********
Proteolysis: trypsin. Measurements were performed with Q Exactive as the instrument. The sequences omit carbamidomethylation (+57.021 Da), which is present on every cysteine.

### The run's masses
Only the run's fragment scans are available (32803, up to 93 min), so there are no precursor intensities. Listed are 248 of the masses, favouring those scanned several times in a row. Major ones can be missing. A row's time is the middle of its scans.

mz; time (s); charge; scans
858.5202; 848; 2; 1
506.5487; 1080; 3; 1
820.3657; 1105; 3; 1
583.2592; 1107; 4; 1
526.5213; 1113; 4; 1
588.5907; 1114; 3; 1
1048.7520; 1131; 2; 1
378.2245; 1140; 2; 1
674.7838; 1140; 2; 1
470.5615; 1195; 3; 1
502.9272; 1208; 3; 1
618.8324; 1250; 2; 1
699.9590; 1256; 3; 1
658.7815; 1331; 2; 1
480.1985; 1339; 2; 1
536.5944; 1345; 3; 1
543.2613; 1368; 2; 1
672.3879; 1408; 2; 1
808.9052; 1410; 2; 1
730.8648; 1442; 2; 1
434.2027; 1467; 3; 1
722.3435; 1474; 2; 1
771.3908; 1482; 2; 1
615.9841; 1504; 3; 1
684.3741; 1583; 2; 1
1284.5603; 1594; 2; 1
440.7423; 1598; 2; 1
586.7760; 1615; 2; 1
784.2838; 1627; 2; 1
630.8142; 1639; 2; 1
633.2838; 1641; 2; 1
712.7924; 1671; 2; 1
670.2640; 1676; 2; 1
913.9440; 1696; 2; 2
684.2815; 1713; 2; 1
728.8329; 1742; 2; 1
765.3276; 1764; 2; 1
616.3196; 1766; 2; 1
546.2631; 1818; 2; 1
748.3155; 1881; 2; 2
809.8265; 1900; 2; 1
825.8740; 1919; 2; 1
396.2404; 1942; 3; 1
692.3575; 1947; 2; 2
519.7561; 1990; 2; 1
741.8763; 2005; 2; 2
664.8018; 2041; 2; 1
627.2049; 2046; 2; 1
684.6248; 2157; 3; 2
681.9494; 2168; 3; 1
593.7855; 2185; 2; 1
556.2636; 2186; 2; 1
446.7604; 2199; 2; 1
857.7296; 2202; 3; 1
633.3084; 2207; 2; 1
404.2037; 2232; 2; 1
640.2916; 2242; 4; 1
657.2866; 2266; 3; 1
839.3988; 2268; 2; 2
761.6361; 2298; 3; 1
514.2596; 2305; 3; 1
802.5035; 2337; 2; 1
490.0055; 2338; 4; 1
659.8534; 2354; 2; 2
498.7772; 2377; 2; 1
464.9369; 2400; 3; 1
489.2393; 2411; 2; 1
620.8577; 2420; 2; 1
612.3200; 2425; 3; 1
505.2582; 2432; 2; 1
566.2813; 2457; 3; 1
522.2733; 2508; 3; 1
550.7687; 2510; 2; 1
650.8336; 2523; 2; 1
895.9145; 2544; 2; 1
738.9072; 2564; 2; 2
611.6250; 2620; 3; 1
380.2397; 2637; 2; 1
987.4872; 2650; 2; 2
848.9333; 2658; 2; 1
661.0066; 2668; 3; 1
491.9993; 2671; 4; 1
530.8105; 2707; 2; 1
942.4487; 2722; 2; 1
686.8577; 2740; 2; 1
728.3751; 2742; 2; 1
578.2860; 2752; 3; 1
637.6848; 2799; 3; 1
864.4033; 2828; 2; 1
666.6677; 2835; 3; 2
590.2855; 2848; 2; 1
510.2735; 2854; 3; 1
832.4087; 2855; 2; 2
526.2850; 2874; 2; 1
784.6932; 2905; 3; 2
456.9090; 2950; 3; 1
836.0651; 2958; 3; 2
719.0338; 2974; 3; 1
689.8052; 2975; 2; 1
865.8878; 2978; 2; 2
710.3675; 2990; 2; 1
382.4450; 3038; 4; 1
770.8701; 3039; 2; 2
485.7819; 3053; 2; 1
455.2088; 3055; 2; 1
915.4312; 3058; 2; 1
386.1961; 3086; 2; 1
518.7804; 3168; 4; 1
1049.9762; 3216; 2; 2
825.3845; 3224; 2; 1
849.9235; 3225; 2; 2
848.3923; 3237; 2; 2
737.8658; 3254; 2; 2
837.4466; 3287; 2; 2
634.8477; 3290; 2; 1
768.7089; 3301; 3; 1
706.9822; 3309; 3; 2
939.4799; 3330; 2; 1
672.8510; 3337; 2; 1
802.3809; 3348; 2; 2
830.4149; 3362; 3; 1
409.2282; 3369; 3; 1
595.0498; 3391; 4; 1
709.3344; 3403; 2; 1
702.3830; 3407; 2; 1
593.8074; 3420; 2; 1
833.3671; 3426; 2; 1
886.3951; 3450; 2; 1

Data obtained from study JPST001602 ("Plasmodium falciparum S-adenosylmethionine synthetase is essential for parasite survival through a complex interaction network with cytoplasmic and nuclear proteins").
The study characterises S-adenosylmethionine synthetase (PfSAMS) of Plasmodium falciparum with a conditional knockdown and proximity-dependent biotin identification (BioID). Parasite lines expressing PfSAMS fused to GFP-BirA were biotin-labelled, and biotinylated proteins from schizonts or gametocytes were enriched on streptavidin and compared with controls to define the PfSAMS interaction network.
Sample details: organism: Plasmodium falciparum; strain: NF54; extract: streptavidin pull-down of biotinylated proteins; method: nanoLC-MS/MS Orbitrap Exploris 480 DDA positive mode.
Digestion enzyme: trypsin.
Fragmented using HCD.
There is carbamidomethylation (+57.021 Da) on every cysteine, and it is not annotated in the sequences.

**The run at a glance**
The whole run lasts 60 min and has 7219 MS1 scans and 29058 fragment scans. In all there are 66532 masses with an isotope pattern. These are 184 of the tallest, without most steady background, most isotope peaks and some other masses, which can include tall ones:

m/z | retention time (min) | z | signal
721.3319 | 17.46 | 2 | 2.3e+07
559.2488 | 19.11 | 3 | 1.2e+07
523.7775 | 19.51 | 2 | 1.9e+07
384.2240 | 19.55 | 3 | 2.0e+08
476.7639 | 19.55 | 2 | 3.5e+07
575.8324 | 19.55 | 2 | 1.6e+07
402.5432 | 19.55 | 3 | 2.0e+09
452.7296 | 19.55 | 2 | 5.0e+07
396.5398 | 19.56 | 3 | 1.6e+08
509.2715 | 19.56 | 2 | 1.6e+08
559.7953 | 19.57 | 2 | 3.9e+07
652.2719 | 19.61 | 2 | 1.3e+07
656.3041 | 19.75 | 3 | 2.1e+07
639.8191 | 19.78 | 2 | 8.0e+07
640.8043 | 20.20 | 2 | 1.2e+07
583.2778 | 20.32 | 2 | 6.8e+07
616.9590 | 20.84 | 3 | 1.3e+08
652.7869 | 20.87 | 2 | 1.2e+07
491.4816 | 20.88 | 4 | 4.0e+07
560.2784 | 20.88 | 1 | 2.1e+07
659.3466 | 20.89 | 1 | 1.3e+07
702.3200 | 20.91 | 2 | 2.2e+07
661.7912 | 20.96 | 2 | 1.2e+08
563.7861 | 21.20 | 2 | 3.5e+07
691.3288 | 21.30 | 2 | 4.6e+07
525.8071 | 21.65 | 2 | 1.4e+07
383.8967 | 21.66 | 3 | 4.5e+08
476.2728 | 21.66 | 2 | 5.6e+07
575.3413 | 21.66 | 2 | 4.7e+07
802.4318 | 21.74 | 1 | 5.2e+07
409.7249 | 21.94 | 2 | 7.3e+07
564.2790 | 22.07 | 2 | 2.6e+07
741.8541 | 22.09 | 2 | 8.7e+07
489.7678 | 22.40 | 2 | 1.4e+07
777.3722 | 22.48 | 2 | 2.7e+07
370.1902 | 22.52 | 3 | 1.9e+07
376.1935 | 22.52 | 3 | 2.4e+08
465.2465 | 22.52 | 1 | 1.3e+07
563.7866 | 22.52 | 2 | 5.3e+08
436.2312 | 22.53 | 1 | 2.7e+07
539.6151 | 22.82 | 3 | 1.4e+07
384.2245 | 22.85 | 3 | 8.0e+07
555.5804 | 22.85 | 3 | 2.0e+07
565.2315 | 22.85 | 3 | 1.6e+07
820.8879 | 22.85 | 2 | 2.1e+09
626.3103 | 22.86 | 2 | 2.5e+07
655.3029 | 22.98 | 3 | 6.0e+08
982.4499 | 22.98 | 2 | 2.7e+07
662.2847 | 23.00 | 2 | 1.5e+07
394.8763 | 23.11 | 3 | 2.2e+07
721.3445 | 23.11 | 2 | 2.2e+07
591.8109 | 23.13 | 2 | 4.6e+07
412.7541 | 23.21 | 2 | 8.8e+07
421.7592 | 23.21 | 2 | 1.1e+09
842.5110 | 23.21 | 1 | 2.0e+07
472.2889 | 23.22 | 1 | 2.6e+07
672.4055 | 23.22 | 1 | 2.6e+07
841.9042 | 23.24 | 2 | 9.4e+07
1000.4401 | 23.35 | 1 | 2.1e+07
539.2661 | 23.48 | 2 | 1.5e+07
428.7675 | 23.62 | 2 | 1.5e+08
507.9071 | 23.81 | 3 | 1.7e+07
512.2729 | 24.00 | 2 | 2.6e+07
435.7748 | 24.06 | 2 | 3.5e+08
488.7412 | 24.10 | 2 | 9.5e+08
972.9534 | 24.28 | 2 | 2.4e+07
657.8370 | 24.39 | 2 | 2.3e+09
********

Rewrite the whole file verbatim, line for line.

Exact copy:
Proteolysis: trypsin. Measurements were performed with Q Exactive as the instrument. The sequences omit carbamidomethylation (+57.021 Da), which is present on every cysteine.

### The run's masses
Only the run's fragment scans are available (32803, up to 93 min), so there are no precursor intensities. Listed are 248 of the masses, favouring those scanned several times in a row. Major ones can be missing. A row's time is the middle of its scans.

mz; time (s); charge; scans
858.5202; 848; 2; 1
506.5487; 1080; 3; 1
820.3657; 1105; 3; 1
583.2592; 1107; 4; 1
526.5213; 1113; 4; 1
588.5907; 1114; 3; 1
1048.7520; 1131; 2; 1
378.2245; 1140; 2; 1
674.7838; 1140; 2; 1
470.5615; 1195; 3; 1
502.9272; 1208; 3; 1
618.8324; 1250; 2; 1
699.9590; 1256; 3; 1
658.7815; 1331; 2; 1
480.1985; 1339; 2; 1
536.5944; 1345; 3; 1
543.2613; 1368; 2; 1
672.3879; 1408; 2; 1
808.9052; 1410; 2; 1
730.8648; 1442; 2; 1
434.2027; 1467; 3; 1
722.3435; 1474; 2; 1
771.3908; 1482; 2; 1
615.9841; 1504; 3; 1
684.3741; 1583; 2; 1
1284.5603; 1594; 2; 1
440.7423; 1598; 2; 1
586.7760; 1615; 2; 1
784.2838; 1627; 2; 1
630.8142; 1639; 2; 1
633.2838; 1641; 2; 1
712.7924; 1671; 2; 1
670.2640; 1676; 2; 1
913.9440; 1696; 2; 2
684.2815; 1713; 2; 1
728.8329; 1742; 2; 1
765.3276; 1764; 2; 1
616.3196; 1766; 2; 1
546.2631; 1818; 2; 1
748.3155; 1881; 2; 2
809.8265; 1900; 2; 1
825.8740; 1919; 2; 1
396.2404; 1942; 3; 1
692.3575; 1947; 2; 2
519.7561; 1990; 2; 1
741.8763; 2005; 2; 2
664.8018; 2041; 2; 1
627.2049; 2046; 2; 1
684.6248; 2157; 3; 2
681.9494; 2168; 3; 1
593.7855; 2185; 2; 1
556.2636; 2186; 2; 1
446.7604; 2199; 2; 1
857.7296; 2202; 3; 1
633.3084; 2207; 2; 1
404.2037; 2232; 2; 1
640.2916; 2242; 4; 1
657.2866; 2266; 3; 1
839.3988; 2268; 2; 2
761.6361; 2298; 3; 1
514.2596; 2305; 3; 1
802.5035; 2337; 2; 1
490.0055; 2338; 4; 1
659.8534; 2354; 2; 2
498.7772; 2377; 2; 1
464.9369; 2400; 3; 1
489.2393; 2411; 2; 1
620.8577; 2420; 2; 1
612.3200; 2425; 3; 1
505.2582; 2432; 2; 1
566.2813; 2457; 3; 1
522.2733; 2508; 3; 1
550.7687; 2510; 2; 1
650.8336; 2523; 2; 1
895.9145; 2544; 2; 1
738.9072; 2564; 2; 2
611.6250; 2620; 3; 1
380.2397; 2637; 2; 1
987.4872; 2650; 2; 2
848.9333; 2658; 2; 1
661.0066; 2668; 3; 1
491.9993; 2671; 4; 1
530.8105; 2707; 2; 1
942.4487; 2722; 2; 1
686.8577; 2740; 2; 1
728.3751; 2742; 2; 1
578.2860; 2752; 3; 1
637.6848; 2799; 3; 1
864.4033; 2828; 2; 1
666.6677; 2835; 3; 2
590.2855; 2848; 2; 1
510.2735; 2854; 3; 1
832.4087; 2855; 2; 2
526.2850; 2874; 2; 1
784.6932; 2905; 3; 2
456.9090; 2950; 3; 1
836.0651; 2958; 3; 2
719.0338; 2974; 3; 1
689.8052; 2975; 2; 1
865.8878; 2978; 2; 2
710.3675; 2990; 2; 1
382.4450; 3038; 4; 1
770.8701; 3039; 2; 2
485.7819; 3053; 2; 1
455.2088; 3055; 2; 1
915.4312; 3058; 2; 1
386.1961; 3086; 2; 1
518.7804; 3168; 4; 1
1049.9762; 3216; 2; 2
825.3845; 3224; 2; 1
849.9235; 3225; 2; 2
848.3923; 3237; 2; 2
737.8658; 3254; 2; 2
837.4466; 3287; 2; 2
634.8477; 3290; 2; 1
768.7089; 3301; 3; 1
706.9822; 3309; 3; 2
939.4799; 3330; 2; 1
672.8510; 3337; 2; 1
802.3809; 3348; 2; 2
830.4149; 3362; 3; 1
409.2282; 3369; 3; 1
595.0498; 3391; 4; 1
709.3344; 3403; 2; 1
702.3830; 3407; 2; 1
593.8074; 3420; 2; 1
833.3671; 3426; 2; 1
886.3951; 3450; 2; 1

Data obtained from study JPST001602 ("Plasmodium falciparum S-adenosylmethionine synthetase is essential for parasite survival through a complex interaction network with cytoplasmic and nuclear proteins").
The study characterises S-adenosylmethionine synthetase (PfSAMS) of Plasmodium falciparum with a conditional knockdown and proximity-dependent biotin identification (BioID). Parasite lines expressing PfSAMS fused to GFP-BirA were biotin-labelled, and biotinylated proteins from schizonts or gametocytes were enriched on streptavidin and compared with controls to define the PfSAMS interaction network.
Sample details: organism: Plasmodium falciparum; strain: NF54; extract: streptavidin pull-down of biotinylated proteins; method: nanoLC-MS/MS Orbitrap Exploris 480 DDA positive mode.
Digestion enzyme: trypsin.
Fragmented using HCD.
There is carbamidomethylation (+57.021 Da) on every cysteine, and it is not annotated in the sequences.

**The run at a glance**
The whole run lasts 60 min and has 7219 MS1 scans and 29058 fragment scans. In all there are 66532 masses with an isotope pattern. These are 184 of the tallest, without most steady background, most isotope peaks and some other masses, which can include tall ones:

m/z | retention time (min) | z | signal
721.3319 | 17.46 | 2 | 2.3e+07
559.2488 | 19.11 | 3 | 1.2e+07
523.7775 | 19.51 | 2 | 1.9e+07
384.2240 | 19.55 | 3 | 2.0e+08
476.7639 | 19.55 | 2 | 3.5e+07
575.8324 | 19.55 | 2 | 1.6e+07
402.5432 | 19.55 | 3 | 2.0e+09
452.7296 | 19.55 | 2 | 5.0e+07
396.5398 | 19.56 | 3 | 1.6e+08
509.2715 | 19.56 | 2 | 1.6e+08
559.7953 | 19.57 | 2 | 3.9e+07
652.2719 | 19.61 | 2 | 1.3e+07
656.3041 | 19.75 | 3 | 2.1e+07
639.8191 | 19.78 | 2 | 8.0e+07
640.8043 | 20.20 | 2 | 1.2e+07
583.2778 | 20.32 | 2 | 6.8e+07
616.9590 | 20.84 | 3 | 1.3e+08
652.7869 | 20.87 | 2 | 1.2e+07
491.4816 | 20.88 | 4 | 4.0e+07
560.2784 | 20.88 | 1 | 2.1e+07
659.3466 | 20.89 | 1 | 1.3e+07
702.3200 | 20.91 | 2 | 2.2e+07
661.7912 | 20.96 | 2 | 1.2e+08
563.7861 | 21.20 | 2 | 3.5e+07
691.3288 | 21.30 | 2 | 4.6e+07
525.8071 | 21.65 | 2 | 1.4e+07
383.8967 | 21.66 | 3 | 4.5e+08
476.2728 | 21.66 | 2 | 5.6e+07
575.3413 | 21.66 | 2 | 4.7e+07
802.4318 | 21.74 | 1 | 5.2e+07
409.7249 | 21.94 | 2 | 7.3e+07
564.2790 | 22.07 | 2 | 2.6e+07
741.8541 | 22.09 | 2 | 8.7e+07
489.7678 | 22.40 | 2 | 1.4e+07
777.3722 | 22.48 | 2 | 2.7e+07
370.1902 | 22.52 | 3 | 1.9e+07
376.1935 | 22.52 | 3 | 2.4e+08
465.2465 | 22.52 | 1 | 1.3e+07
563.7866 | 22.52 | 2 | 5.3e+08
436.2312 | 22.53 | 1 | 2.7e+07
539.6151 | 22.82 | 3 | 1.4e+07
384.2245 | 22.85 | 3 | 8.0e+07
555.5804 | 22.85 | 3 | 2.0e+07
565.2315 | 22.85 | 3 | 1.6e+07
820.8879 | 22.85 | 2 | 2.1e+09
626.3103 | 22.86 | 2 | 2.5e+07
655.3029 | 22.98 | 3 | 6.0e+08
982.4499 | 22.98 | 2 | 2.7e+07
662.2847 | 23.00 | 2 | 1.5e+07
394.8763 | 23.11 | 3 | 2.2e+07
721.3445 | 23.11 | 2 | 2.2e+07
591.8109 | 23.13 | 2 | 4.6e+07
412.7541 | 23.21 | 2 | 8.8e+07
421.7592 | 23.21 | 2 | 1.1e+09
842.5110 | 23.21 | 1 | 2.0e+07
472.2889 | 23.22 | 1 | 2.6e+07
672.4055 | 23.22 | 1 | 2.6e+07
841.9042 | 23.24 | 2 | 9.4e+07
1000.4401 | 23.35 | 1 | 2.1e+07
539.2661 | 23.48 | 2 | 1.5e+07
428.7675 | 23.62 | 2 | 1.5e+08
507.9071 | 23.81 | 3 | 1.7e+07
512.2729 | 24.00 | 2 | 2.6e+07
435.7748 | 24.06 | 2 | 3.5e+08
488.7412 | 24.10 | 2 | 9.5e+08
972.9534 | 24.28 | 2 | 2.4e+07
657.8370 | 24.39 | 2 | 2.3e+09